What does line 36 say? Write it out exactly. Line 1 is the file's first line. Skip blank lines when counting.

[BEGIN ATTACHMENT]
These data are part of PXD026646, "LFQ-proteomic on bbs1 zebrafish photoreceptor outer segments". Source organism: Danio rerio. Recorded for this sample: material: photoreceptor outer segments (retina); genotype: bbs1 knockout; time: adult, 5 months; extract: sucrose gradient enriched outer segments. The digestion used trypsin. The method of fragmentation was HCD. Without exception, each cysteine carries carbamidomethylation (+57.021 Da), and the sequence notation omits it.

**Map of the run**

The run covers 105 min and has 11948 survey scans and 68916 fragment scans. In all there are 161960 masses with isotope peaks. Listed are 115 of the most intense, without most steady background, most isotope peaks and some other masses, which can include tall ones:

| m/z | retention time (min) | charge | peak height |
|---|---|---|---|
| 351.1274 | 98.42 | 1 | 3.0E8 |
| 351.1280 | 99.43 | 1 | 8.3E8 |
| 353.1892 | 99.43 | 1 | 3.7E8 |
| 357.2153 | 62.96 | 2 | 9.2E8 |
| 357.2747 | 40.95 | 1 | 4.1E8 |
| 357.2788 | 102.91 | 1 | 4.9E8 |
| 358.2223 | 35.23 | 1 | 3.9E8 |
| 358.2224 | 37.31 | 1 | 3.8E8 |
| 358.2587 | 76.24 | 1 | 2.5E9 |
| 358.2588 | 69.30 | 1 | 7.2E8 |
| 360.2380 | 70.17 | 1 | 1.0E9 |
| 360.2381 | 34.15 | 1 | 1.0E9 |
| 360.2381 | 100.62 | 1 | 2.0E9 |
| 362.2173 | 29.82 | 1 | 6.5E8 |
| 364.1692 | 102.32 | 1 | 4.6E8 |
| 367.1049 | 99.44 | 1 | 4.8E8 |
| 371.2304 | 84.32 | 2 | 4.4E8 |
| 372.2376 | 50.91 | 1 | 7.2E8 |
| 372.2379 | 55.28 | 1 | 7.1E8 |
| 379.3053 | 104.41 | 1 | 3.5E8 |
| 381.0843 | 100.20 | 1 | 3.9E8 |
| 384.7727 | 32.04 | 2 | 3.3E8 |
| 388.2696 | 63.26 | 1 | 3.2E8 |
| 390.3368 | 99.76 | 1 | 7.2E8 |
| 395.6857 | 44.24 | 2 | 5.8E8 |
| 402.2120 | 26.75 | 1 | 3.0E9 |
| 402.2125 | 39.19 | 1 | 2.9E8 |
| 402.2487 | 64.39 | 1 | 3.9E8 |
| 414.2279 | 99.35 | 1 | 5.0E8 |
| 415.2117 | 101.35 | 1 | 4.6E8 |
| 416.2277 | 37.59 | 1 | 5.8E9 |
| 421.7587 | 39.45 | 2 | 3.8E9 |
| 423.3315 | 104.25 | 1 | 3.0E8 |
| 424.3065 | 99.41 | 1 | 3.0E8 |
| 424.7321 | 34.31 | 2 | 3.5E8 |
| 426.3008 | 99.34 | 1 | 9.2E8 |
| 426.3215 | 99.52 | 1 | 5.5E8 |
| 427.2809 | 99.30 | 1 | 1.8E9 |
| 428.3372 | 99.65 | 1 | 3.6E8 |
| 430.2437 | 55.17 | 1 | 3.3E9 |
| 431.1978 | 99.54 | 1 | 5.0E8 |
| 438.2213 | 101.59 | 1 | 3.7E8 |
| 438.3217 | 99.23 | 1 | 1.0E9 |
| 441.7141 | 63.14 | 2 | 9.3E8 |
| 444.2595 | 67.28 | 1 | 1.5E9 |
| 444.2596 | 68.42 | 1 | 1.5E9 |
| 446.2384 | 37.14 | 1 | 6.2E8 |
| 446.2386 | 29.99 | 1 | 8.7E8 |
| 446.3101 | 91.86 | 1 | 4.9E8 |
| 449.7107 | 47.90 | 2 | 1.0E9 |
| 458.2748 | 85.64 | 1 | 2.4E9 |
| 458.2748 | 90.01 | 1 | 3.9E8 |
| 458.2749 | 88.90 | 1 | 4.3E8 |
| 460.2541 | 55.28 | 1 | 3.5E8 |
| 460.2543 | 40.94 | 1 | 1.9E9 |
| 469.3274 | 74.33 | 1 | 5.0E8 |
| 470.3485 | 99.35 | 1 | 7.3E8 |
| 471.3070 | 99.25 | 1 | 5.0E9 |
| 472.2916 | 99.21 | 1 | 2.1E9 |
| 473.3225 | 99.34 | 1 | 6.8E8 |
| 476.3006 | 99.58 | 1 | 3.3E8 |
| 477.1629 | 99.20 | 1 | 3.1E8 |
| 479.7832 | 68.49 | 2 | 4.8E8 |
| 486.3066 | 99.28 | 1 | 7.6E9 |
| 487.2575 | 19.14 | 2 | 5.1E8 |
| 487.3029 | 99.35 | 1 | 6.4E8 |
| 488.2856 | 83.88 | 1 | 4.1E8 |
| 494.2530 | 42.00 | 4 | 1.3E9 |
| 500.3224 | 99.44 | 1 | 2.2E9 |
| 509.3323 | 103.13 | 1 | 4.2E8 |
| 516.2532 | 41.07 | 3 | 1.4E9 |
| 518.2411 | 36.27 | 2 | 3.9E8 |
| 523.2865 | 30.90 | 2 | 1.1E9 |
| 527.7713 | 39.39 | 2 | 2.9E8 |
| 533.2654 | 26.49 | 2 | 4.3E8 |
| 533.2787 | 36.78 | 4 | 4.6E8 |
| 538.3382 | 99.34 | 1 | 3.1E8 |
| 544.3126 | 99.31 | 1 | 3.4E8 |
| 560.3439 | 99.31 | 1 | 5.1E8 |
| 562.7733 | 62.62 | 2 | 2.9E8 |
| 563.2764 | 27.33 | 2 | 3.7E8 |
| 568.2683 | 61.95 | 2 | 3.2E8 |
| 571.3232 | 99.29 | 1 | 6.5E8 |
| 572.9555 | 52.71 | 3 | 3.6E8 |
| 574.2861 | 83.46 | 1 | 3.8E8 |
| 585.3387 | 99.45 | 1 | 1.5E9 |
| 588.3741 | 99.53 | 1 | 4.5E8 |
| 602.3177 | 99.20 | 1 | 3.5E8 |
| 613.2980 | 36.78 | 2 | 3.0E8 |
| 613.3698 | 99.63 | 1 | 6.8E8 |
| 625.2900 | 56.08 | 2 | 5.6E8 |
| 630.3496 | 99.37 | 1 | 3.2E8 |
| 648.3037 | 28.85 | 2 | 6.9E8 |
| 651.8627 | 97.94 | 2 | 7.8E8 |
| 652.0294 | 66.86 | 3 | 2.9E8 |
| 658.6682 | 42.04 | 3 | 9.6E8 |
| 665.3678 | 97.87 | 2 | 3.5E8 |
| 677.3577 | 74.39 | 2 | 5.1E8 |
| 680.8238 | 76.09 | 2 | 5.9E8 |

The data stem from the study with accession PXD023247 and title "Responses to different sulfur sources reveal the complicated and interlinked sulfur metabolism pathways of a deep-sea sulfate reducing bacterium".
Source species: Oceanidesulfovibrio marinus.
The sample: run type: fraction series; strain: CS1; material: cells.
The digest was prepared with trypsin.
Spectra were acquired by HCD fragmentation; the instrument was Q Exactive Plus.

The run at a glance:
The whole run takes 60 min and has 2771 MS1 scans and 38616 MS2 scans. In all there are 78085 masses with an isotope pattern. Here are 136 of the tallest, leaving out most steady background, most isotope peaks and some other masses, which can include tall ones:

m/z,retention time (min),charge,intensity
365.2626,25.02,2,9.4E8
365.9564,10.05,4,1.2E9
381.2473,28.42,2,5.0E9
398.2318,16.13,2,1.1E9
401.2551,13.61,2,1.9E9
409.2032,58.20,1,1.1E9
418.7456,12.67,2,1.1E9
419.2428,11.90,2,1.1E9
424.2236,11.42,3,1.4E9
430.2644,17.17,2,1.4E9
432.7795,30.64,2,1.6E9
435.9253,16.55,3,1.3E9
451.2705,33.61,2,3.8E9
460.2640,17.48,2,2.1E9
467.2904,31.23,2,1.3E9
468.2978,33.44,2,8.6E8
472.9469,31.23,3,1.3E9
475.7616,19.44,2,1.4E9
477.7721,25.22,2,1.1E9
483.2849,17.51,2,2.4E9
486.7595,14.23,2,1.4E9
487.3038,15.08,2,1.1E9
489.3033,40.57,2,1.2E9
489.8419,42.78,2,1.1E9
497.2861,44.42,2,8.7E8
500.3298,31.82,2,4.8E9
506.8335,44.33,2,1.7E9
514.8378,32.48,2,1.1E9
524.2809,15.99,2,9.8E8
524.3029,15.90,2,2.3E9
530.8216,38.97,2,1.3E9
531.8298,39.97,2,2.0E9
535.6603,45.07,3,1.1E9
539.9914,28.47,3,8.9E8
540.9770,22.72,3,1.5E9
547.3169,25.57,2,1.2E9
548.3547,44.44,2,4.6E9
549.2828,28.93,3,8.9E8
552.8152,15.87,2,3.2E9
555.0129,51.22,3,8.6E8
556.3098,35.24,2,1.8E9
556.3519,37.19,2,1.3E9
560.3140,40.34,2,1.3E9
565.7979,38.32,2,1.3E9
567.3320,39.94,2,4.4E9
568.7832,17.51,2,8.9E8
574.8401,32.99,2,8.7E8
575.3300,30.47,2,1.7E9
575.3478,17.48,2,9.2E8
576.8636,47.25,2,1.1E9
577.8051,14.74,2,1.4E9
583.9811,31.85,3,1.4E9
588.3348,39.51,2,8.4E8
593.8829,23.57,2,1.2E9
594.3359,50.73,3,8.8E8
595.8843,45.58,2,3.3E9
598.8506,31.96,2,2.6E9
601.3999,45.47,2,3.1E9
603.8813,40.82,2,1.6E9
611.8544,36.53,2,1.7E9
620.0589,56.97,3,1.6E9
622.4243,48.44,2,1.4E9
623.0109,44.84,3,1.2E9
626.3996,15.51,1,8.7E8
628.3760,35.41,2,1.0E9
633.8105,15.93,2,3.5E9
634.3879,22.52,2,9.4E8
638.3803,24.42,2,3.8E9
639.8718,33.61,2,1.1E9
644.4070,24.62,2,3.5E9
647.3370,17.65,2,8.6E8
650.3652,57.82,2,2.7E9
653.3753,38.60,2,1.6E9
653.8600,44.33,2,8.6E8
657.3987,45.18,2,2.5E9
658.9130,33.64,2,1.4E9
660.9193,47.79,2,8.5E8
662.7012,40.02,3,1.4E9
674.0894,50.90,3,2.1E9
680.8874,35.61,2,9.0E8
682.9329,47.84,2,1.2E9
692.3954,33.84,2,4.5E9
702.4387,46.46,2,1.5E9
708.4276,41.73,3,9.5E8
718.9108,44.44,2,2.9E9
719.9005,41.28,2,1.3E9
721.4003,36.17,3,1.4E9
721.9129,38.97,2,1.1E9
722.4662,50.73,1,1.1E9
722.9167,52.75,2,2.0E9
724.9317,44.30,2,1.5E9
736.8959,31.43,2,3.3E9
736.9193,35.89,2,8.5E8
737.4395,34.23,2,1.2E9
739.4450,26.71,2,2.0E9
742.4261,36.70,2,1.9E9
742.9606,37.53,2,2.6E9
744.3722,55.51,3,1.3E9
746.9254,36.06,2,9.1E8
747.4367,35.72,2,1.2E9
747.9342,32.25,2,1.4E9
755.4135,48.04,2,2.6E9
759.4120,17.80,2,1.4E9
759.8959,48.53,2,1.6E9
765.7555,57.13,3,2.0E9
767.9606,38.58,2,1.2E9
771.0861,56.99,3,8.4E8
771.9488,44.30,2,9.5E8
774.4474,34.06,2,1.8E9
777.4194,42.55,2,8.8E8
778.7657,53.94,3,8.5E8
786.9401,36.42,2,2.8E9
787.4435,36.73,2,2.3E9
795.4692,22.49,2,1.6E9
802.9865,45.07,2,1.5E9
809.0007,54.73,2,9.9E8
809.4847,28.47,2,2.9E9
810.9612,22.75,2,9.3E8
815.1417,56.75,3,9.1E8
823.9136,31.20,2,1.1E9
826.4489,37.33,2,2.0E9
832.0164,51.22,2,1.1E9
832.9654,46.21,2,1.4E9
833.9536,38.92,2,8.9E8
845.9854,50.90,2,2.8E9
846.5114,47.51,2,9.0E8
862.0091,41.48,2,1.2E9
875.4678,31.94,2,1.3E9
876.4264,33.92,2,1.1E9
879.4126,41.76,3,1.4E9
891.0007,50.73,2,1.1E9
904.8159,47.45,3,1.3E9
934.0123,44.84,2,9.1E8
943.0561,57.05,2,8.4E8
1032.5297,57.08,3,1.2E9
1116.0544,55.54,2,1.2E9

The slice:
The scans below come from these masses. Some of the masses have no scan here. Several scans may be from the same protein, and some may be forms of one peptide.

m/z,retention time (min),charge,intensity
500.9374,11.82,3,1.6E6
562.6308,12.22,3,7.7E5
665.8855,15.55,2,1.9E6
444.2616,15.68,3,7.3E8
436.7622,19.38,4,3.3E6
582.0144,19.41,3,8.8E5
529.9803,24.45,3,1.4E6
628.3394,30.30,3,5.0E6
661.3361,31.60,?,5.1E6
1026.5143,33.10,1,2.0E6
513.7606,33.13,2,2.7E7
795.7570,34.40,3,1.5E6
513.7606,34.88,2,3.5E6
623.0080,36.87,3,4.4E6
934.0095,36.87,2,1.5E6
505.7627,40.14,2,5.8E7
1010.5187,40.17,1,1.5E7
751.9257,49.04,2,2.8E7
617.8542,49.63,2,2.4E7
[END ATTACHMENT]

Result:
| 416.2277 | 37.59 | 1 | 5.8E9 |